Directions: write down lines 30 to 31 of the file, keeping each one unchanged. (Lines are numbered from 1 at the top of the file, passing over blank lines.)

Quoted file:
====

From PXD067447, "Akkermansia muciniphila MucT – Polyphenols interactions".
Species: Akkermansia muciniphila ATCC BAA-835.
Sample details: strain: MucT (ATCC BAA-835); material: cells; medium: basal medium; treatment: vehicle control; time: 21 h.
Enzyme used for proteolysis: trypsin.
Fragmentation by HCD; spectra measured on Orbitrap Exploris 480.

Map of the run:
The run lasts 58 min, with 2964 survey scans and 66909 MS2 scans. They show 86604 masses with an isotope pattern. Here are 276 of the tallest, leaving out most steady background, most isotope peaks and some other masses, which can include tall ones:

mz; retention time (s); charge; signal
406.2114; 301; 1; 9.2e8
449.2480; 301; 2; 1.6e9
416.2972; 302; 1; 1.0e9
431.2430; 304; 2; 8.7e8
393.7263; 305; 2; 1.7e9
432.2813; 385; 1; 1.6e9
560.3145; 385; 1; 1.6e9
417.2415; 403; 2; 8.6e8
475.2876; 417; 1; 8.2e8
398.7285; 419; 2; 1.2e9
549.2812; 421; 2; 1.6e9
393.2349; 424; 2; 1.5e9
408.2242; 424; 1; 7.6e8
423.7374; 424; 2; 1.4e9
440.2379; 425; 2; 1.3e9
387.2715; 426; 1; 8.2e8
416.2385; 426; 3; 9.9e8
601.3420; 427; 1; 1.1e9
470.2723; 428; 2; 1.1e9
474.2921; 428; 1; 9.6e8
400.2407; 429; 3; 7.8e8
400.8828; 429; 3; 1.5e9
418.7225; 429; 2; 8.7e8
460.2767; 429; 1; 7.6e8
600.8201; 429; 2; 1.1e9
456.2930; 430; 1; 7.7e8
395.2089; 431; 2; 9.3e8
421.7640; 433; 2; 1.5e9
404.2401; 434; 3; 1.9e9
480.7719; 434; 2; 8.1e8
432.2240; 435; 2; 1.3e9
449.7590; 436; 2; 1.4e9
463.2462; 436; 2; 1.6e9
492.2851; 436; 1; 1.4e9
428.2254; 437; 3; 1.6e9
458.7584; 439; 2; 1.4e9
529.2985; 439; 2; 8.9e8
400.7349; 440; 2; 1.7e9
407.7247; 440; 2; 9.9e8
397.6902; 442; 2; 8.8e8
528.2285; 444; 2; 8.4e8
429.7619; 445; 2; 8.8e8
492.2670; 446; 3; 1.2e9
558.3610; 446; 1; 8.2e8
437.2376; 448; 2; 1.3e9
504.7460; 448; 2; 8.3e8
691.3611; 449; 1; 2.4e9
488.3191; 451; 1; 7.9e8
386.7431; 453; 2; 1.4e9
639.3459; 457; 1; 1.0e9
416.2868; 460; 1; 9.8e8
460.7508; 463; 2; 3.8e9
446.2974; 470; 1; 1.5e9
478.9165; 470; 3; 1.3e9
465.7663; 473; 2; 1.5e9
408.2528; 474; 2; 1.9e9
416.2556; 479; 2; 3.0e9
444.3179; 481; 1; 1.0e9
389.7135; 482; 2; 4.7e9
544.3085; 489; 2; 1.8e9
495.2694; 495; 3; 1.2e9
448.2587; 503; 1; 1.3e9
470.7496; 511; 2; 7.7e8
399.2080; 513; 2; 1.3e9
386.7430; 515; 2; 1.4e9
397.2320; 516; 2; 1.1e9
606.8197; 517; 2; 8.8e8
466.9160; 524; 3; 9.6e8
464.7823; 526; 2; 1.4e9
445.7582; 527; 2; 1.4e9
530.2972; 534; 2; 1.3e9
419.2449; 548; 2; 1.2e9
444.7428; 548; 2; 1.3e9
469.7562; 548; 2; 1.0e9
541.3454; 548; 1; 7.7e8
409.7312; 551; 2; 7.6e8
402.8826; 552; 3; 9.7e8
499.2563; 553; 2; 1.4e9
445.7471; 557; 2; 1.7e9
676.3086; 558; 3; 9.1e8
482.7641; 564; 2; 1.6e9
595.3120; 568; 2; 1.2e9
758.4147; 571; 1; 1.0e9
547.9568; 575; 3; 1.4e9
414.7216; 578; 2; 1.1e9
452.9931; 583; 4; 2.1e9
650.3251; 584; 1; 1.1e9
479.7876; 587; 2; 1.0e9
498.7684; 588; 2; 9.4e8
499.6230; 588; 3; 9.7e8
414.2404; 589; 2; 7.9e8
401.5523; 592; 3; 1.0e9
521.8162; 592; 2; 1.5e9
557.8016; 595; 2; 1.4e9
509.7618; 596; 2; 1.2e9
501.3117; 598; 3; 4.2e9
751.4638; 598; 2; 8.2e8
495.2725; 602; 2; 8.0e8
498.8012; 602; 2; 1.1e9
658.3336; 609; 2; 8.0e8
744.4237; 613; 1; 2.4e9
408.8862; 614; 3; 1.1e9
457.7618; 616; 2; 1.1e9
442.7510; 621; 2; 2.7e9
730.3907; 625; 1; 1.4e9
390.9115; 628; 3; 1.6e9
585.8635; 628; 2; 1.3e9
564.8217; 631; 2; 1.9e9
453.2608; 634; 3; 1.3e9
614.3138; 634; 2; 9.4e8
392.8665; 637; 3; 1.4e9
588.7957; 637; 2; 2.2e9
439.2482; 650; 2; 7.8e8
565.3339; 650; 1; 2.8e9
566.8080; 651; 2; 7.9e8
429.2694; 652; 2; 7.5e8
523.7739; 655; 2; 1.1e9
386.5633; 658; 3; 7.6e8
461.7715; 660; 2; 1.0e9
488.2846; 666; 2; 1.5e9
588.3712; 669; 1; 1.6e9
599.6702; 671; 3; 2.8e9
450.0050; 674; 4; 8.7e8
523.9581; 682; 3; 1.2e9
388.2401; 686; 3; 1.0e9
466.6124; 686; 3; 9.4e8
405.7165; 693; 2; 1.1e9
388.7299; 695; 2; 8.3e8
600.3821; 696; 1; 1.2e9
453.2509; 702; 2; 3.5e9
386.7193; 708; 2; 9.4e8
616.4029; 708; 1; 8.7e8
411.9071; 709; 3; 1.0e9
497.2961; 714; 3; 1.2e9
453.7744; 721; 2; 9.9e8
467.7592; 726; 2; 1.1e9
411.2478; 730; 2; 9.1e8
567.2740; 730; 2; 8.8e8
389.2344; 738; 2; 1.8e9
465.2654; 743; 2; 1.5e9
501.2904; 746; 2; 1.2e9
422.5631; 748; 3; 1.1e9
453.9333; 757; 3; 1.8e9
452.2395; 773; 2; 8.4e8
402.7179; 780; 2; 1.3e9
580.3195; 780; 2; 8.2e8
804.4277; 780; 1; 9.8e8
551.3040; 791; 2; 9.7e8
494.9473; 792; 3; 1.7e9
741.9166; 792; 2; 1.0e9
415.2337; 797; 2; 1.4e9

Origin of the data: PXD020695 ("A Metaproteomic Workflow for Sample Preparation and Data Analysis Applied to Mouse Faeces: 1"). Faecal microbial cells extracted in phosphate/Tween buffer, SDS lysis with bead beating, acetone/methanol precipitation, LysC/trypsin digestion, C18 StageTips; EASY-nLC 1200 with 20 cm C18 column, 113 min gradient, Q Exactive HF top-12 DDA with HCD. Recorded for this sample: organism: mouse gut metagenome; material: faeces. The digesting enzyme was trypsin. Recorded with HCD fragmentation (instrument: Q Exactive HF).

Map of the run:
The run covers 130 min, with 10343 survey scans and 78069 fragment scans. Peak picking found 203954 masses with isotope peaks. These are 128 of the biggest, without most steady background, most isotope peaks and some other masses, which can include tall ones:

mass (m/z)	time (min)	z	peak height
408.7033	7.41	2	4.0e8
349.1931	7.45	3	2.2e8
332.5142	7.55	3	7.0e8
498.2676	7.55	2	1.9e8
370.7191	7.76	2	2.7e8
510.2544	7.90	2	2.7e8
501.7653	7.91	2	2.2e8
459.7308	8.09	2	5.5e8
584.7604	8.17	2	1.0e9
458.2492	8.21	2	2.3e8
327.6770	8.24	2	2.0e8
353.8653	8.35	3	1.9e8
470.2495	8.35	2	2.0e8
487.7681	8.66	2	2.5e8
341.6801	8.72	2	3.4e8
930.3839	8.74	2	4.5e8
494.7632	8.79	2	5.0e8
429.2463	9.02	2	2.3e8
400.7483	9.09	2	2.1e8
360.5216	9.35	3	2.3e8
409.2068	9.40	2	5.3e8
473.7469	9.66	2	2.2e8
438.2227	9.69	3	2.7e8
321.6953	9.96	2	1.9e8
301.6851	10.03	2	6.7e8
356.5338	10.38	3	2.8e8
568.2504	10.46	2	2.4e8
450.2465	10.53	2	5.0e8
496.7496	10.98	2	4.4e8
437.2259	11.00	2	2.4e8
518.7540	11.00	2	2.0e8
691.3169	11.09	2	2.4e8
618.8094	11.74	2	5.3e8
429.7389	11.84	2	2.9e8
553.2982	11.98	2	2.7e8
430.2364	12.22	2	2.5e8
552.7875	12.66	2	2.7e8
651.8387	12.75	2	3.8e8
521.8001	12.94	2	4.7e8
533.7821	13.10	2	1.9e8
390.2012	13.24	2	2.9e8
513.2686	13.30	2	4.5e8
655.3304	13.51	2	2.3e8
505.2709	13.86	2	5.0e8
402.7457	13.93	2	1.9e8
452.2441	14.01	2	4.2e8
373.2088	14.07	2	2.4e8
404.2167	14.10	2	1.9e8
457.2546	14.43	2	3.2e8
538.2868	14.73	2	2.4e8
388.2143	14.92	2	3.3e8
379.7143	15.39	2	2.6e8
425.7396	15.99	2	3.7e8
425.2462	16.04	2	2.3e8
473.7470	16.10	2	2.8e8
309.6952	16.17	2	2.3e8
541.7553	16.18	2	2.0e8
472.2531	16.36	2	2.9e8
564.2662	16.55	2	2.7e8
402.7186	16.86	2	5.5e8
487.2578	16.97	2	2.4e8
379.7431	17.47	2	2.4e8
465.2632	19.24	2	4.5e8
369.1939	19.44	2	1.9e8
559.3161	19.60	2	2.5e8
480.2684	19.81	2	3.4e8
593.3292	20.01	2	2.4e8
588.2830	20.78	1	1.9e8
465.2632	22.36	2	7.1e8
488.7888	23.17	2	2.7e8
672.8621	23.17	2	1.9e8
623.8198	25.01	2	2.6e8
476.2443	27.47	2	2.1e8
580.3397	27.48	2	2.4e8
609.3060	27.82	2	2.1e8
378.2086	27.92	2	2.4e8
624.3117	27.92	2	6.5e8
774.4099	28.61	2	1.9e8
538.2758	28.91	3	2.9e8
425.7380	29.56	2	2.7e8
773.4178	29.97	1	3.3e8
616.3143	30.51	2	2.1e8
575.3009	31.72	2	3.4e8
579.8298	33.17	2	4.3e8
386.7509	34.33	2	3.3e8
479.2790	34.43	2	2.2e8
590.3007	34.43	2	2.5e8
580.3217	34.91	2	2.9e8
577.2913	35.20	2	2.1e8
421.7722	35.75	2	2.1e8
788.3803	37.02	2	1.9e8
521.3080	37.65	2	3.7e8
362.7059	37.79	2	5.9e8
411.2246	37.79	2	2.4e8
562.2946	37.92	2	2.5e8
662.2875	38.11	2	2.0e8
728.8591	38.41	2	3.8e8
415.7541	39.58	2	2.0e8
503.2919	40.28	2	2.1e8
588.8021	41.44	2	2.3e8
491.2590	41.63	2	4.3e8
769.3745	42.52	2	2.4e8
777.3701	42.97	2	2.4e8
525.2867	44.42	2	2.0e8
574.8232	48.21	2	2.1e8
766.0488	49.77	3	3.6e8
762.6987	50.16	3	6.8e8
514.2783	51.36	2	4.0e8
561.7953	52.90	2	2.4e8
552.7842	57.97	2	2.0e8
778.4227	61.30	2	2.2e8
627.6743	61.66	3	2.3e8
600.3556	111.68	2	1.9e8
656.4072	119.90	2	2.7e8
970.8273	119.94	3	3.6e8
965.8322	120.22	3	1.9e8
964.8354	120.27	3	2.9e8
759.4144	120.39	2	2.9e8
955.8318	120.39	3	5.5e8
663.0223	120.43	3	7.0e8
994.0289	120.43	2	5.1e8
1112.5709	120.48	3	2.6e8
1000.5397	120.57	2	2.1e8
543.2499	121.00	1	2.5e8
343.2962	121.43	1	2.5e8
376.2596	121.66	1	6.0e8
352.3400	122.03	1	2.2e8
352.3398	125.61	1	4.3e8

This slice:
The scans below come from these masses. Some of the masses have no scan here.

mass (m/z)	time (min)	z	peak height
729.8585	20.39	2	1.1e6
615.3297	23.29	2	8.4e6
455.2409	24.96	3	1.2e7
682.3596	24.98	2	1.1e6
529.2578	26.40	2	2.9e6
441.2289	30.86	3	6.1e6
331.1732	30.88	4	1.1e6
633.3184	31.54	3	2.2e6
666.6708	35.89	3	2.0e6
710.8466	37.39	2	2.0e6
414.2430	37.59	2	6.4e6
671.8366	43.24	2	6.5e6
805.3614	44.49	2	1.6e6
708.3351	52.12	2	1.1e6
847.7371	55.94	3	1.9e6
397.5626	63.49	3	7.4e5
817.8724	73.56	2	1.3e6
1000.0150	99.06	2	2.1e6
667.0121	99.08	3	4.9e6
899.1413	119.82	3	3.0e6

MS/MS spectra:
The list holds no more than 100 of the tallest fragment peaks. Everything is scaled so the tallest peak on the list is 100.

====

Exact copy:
400.8828; 429; 3; 1.5e9
418.7225; 429; 2; 8.7e8